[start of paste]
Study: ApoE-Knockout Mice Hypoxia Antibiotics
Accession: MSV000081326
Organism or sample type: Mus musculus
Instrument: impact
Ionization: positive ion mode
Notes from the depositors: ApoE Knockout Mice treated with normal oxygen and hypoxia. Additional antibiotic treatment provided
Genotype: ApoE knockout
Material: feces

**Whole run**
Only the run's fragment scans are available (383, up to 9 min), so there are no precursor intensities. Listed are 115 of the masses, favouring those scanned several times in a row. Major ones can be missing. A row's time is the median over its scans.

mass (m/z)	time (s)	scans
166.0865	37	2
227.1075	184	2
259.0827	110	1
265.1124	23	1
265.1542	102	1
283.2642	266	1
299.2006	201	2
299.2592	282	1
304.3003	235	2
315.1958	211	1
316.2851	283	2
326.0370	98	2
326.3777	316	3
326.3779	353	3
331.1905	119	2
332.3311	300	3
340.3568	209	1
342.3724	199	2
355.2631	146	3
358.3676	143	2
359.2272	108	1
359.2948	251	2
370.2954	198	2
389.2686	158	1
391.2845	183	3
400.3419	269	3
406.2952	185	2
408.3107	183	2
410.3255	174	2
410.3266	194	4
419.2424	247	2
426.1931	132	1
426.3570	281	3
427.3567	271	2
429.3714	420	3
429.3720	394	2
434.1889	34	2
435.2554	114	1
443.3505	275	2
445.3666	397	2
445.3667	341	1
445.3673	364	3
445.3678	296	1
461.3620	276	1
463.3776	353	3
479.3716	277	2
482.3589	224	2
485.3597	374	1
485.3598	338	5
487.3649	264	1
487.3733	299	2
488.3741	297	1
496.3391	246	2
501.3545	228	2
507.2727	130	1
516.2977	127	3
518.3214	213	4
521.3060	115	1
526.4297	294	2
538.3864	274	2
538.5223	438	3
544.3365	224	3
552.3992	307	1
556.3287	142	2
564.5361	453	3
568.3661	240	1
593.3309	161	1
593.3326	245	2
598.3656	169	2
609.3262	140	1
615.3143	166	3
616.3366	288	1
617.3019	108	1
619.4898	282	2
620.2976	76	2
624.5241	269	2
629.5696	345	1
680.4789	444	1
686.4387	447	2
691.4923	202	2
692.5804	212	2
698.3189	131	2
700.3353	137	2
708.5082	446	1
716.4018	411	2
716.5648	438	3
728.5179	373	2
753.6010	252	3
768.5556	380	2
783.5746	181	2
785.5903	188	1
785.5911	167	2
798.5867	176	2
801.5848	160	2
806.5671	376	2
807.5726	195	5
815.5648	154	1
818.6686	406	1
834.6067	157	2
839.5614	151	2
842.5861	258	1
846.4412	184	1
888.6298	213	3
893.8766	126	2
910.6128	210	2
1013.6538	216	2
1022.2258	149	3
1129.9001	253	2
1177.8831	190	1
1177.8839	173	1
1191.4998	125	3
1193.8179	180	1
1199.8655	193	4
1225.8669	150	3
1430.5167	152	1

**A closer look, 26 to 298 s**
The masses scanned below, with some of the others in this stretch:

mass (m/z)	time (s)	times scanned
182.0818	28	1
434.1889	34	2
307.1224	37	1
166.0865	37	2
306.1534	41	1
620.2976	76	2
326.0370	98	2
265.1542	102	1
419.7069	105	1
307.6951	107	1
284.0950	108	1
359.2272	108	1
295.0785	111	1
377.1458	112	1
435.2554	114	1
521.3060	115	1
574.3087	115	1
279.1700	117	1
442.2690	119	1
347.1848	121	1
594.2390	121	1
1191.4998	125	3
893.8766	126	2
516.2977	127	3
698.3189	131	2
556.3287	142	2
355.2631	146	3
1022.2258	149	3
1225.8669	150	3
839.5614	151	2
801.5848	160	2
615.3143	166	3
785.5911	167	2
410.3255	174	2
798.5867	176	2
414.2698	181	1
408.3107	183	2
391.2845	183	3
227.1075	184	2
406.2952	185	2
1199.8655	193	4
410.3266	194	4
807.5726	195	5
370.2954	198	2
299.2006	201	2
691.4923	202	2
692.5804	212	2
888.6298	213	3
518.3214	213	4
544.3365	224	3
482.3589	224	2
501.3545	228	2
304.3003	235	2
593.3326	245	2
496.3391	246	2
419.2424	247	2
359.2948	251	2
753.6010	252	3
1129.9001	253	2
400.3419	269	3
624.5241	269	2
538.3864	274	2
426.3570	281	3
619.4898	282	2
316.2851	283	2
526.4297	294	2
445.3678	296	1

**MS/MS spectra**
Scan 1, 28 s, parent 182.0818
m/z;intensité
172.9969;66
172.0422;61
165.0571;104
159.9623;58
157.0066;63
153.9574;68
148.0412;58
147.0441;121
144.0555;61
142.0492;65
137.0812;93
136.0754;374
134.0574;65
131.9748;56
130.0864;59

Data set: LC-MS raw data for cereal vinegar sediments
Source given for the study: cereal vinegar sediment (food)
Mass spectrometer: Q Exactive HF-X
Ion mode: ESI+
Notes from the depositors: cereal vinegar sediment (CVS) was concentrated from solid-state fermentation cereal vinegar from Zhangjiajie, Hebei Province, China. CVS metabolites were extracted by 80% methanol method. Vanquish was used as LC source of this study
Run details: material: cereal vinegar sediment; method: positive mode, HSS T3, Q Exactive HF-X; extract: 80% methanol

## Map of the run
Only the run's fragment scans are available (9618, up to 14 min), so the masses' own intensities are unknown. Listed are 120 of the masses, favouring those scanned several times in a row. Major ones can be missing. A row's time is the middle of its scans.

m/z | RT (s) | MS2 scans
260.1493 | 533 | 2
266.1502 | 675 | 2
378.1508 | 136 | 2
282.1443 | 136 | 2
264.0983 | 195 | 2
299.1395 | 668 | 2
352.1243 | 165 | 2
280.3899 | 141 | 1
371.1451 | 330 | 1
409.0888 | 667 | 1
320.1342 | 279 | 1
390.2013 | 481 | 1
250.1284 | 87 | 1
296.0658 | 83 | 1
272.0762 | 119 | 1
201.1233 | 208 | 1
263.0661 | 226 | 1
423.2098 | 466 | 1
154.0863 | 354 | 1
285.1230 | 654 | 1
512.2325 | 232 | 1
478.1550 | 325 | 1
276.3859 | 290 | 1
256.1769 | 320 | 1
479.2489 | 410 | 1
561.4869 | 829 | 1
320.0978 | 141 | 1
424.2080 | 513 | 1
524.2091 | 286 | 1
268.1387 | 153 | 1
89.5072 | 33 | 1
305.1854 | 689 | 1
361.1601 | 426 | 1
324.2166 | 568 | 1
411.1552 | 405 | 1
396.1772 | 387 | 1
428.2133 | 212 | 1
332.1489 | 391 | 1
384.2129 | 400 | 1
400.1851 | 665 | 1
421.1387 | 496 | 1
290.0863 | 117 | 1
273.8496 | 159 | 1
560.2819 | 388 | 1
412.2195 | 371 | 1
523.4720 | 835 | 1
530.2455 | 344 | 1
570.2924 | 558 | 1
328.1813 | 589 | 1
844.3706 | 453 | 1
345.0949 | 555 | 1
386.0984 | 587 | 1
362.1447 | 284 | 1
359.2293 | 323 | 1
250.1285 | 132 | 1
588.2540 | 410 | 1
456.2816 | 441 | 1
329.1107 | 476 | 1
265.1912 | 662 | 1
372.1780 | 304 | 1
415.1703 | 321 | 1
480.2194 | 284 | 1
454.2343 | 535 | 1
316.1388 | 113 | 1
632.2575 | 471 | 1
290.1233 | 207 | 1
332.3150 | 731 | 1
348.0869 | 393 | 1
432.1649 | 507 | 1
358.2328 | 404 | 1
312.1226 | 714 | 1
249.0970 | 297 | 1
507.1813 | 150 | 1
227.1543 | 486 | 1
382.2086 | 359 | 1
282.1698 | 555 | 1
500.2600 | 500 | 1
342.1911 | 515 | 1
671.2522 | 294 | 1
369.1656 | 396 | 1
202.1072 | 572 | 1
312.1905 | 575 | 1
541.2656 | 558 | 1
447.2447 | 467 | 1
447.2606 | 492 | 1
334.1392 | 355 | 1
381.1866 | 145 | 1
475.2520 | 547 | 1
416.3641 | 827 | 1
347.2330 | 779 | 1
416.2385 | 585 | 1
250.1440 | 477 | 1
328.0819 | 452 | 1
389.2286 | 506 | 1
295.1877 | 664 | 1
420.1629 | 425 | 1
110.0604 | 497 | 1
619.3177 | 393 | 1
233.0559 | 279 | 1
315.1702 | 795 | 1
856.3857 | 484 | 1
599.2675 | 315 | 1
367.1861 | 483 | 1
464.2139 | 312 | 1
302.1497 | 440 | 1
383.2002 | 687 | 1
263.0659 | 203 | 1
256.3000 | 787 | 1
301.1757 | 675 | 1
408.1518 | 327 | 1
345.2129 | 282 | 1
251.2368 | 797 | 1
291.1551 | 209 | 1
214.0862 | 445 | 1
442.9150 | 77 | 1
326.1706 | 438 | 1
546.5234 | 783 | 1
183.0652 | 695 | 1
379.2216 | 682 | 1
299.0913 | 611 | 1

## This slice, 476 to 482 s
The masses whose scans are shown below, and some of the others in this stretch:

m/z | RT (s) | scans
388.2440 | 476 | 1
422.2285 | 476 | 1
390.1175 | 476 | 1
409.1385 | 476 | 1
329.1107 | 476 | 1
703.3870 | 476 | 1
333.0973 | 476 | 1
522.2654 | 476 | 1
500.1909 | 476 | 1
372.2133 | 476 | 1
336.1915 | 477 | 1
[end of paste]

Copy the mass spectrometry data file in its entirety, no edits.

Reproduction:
Study: ApoE-Knockout Mice Hypoxia Antibiotics
Accession: MSV000081326
Organism or sample type: Mus musculus
Instrument: impact
Ionization: positive ion mode
Notes from the depositors: ApoE Knockout Mice treated with normal oxygen and hypoxia. Additional antibiotic treatment provided
Genotype: ApoE knockout
Material: feces

**Whole run**
Only the run's fragment scans are available (383, up to 9 min), so there are no precursor intensities. Listed are 115 of the masses, favouring those scanned several times in a row. Major ones can be missing. A row's time is the median over its scans.

mass (m/z)	time (s)	scans
166.0865	37	2
227.1075	184	2
259.0827	110	1
265.1124	23	1
265.1542	102	1
283.2642	266	1
299.2006	201	2
299.2592	282	1
304.3003	235	2
315.1958	211	1
316.2851	283	2
326.0370	98	2
326.3777	316	3
326.3779	353	3
331.1905	119	2
332.3311	300	3
340.3568	209	1
342.3724	199	2
355.2631	146	3
358.3676	143	2
359.2272	108	1
359.2948	251	2
370.2954	198	2
389.2686	158	1
391.2845	183	3
400.3419	269	3
406.2952	185	2
408.3107	183	2
410.3255	174	2
410.3266	194	4
419.2424	247	2
426.1931	132	1
426.3570	281	3
427.3567	271	2
429.3714	420	3
429.3720	394	2
434.1889	34	2
435.2554	114	1
443.3505	275	2
445.3666	397	2
445.3667	341	1
445.3673	364	3
445.3678	296	1
461.3620	276	1
463.3776	353	3
479.3716	277	2
482.3589	224	2
485.3597	374	1
485.3598	338	5
487.3649	264	1
487.3733	299	2
488.3741	297	1
496.3391	246	2
501.3545	228	2
507.2727	130	1
516.2977	127	3
518.3214	213	4
521.3060	115	1
526.4297	294	2
538.3864	274	2
538.5223	438	3
544.3365	224	3
552.3992	307	1
556.3287	142	2
564.5361	453	3
568.3661	240	1
593.3309	161	1
593.3326	245	2
598.3656	169	2
609.3262	140	1
615.3143	166	3
616.3366	288	1
617.3019	108	1
619.4898	282	2
620.2976	76	2
624.5241	269	2
629.5696	345	1
680.4789	444	1
686.4387	447	2
691.4923	202	2
692.5804	212	2
698.3189	131	2
700.3353	137	2
708.5082	446	1
716.4018	411	2
716.5648	438	3
728.5179	373	2
753.6010	252	3
768.5556	380	2
783.5746	181	2
785.5903	188	1
785.5911	167	2
798.5867	176	2
801.5848	160	2
806.5671	376	2
807.5726	195	5
815.5648	154	1
818.6686	406	1
834.6067	157	2
839.5614	151	2
842.5861	258	1
846.4412	184	1
888.6298	213	3
893.8766	126	2
910.6128	210	2
1013.6538	216	2
1022.2258	149	3
1129.9001	253	2
1177.8831	190	1
1177.8839	173	1
1191.4998	125	3
1193.8179	180	1
1199.8655	193	4
1225.8669	150	3
1430.5167	152	1

**A closer look, 26 to 298 s**
The masses scanned below, with some of the others in this stretch:

mass (m/z)	time (s)	times scanned
182.0818	28	1
434.1889	34	2
307.1224	37	1
166.0865	37	2
306.1534	41	1
620.2976	76	2
326.0370	98	2
265.1542	102	1
419.7069	105	1
307.6951	107	1
284.0950	108	1
359.2272	108	1
295.0785	111	1
377.1458	112	1
435.2554	114	1
521.3060	115	1
574.3087	115	1
279.1700	117	1
442.2690	119	1
347.1848	121	1
594.2390	121	1
1191.4998	125	3
893.8766	126	2
516.2977	127	3
698.3189	131	2
556.3287	142	2
355.2631	146	3
1022.2258	149	3
1225.8669	150	3
839.5614	151	2
801.5848	160	2
615.3143	166	3
785.5911	167	2
410.3255	174	2
798.5867	176	2
414.2698	181	1
408.3107	183	2
391.2845	183	3
227.1075	184	2
406.2952	185	2
1199.8655	193	4
410.3266	194	4
807.5726	195	5
370.2954	198	2
299.2006	201	2
691.4923	202	2
692.5804	212	2
888.6298	213	3
518.3214	213	4
544.3365	224	3
482.3589	224	2
501.3545	228	2
304.3003	235	2
593.3326	245	2
496.3391	246	2
419.2424	247	2
359.2948	251	2
753.6010	252	3
1129.9001	253	2
400.3419	269	3
624.5241	269	2
538.3864	274	2
426.3570	281	3
619.4898	282	2
316.2851	283	2
526.4297	294	2
445.3678	296	1

**MS/MS spectra**
Scan 1, 28 s, parent 182.0818
m/z;intensité
172.9969;66
172.0422;61
165.0571;104
159.9623;58
157.0066;63
153.9574;68
148.0412;58
147.0441;121
144.0555;61
142.0492;65
137.0812;93
136.0754;374
134.0574;65
131.9748;56
130.0864;59

Data set: LC-MS raw data for cereal vinegar sediments
Source given for the study: cereal vinegar sediment (food)
Mass spectrometer: Q Exactive HF-X
Ion mode: ESI+
Notes from the depositors: cereal vinegar sediment (CVS) was concentrated from solid-state fermentation cereal vinegar from Zhangjiajie, Hebei Province, China. CVS metabolites were extracted by 80% methanol method. Vanquish was used as LC source of this study
Run details: material: cereal vinegar sediment; method: positive mode, HSS T3, Q Exactive HF-X; extract: 80% methanol

## Map of the run
Only the run's fragment scans are available (9618, up to 14 min), so the masses' own intensities are unknown. Listed are 120 of the masses, favouring those scanned several times in a row. Major ones can be missing. A row's time is the middle of its scans.

m/z | RT (s) | MS2 scans
260.1493 | 533 | 2
266.1502 | 675 | 2
378.1508 | 136 | 2
282.1443 | 136 | 2
264.0983 | 195 | 2
299.1395 | 668 | 2
352.1243 | 165 | 2
280.3899 | 141 | 1
371.1451 | 330 | 1
409.0888 | 667 | 1
320.1342 | 279 | 1
390.2013 | 481 | 1
250.1284 | 87 | 1
296.0658 | 83 | 1
272.0762 | 119 | 1
201.1233 | 208 | 1
263.0661 | 226 | 1
423.2098 | 466 | 1
154.0863 | 354 | 1
285.1230 | 654 | 1
512.2325 | 232 | 1
478.1550 | 325 | 1
276.3859 | 290 | 1
256.1769 | 320 | 1
479.2489 | 410 | 1
561.4869 | 829 | 1
320.0978 | 141 | 1
424.2080 | 513 | 1
524.2091 | 286 | 1
268.1387 | 153 | 1
89.5072 | 33 | 1
305.1854 | 689 | 1
361.1601 | 426 | 1
324.2166 | 568 | 1
411.1552 | 405 | 1
396.1772 | 387 | 1
428.2133 | 212 | 1
332.1489 | 391 | 1
384.2129 | 400 | 1
400.1851 | 665 | 1
421.1387 | 496 | 1
290.0863 | 117 | 1
273.8496 | 159 | 1
560.2819 | 388 | 1
412.2195 | 371 | 1
523.4720 | 835 | 1
530.2455 | 344 | 1
570.2924 | 558 | 1
328.1813 | 589 | 1
844.3706 | 453 | 1
345.0949 | 555 | 1
386.0984 | 587 | 1
362.1447 | 284 | 1
359.2293 | 323 | 1
250.1285 | 132 | 1
588.2540 | 410 | 1
456.2816 | 441 | 1
329.1107 | 476 | 1
265.1912 | 662 | 1
372.1780 | 304 | 1
415.1703 | 321 | 1
480.2194 | 284 | 1
454.2343 | 535 | 1
316.1388 | 113 | 1
632.2575 | 471 | 1
290.1233 | 207 | 1
332.3150 | 731 | 1
348.0869 | 393 | 1
432.1649 | 507 | 1
358.2328 | 404 | 1
312.1226 | 714 | 1
249.0970 | 297 | 1
507.1813 | 150 | 1
227.1543 | 486 | 1
382.2086 | 359 | 1
282.1698 | 555 | 1
500.2600 | 500 | 1
342.1911 | 515 | 1
671.2522 | 294 | 1
369.1656 | 396 | 1
202.1072 | 572 | 1
312.1905 | 575 | 1
541.2656 | 558 | 1
447.2447 | 467 | 1
447.2606 | 492 | 1
334.1392 | 355 | 1
381.1866 | 145 | 1
475.2520 | 547 | 1
416.3641 | 827 | 1
347.2330 | 779 | 1
416.2385 | 585 | 1
250.1440 | 477 | 1
328.0819 | 452 | 1
389.2286 | 506 | 1
295.1877 | 664 | 1
420.1629 | 425 | 1
110.0604 | 497 | 1
619.3177 | 393 | 1
233.0559 | 279 | 1
315.1702 | 795 | 1
856.3857 | 484 | 1
599.2675 | 315 | 1
367.1861 | 483 | 1
464.2139 | 312 | 1
302.1497 | 440 | 1
383.2002 | 687 | 1
263.0659 | 203 | 1
256.3000 | 787 | 1
301.1757 | 675 | 1
408.1518 | 327 | 1
345.2129 | 282 | 1
251.2368 | 797 | 1
291.1551 | 209 | 1
214.0862 | 445 | 1
442.9150 | 77 | 1
326.1706 | 438 | 1
546.5234 | 783 | 1
183.0652 | 695 | 1
379.2216 | 682 | 1
299.0913 | 611 | 1

## This slice, 476 to 482 s
The masses whose scans are shown below, and some of the others in this stretch:

m/z | RT (s) | scans
388.2440 | 476 | 1
422.2285 | 476 | 1
390.1175 | 476 | 1
409.1385 | 476 | 1
329.1107 | 476 | 1
703.3870 | 476 | 1
333.0973 | 476 | 1
522.2654 | 476 | 1
500.1909 | 476 | 1
372.2133 | 476 | 1
336.1915 | 477 | 1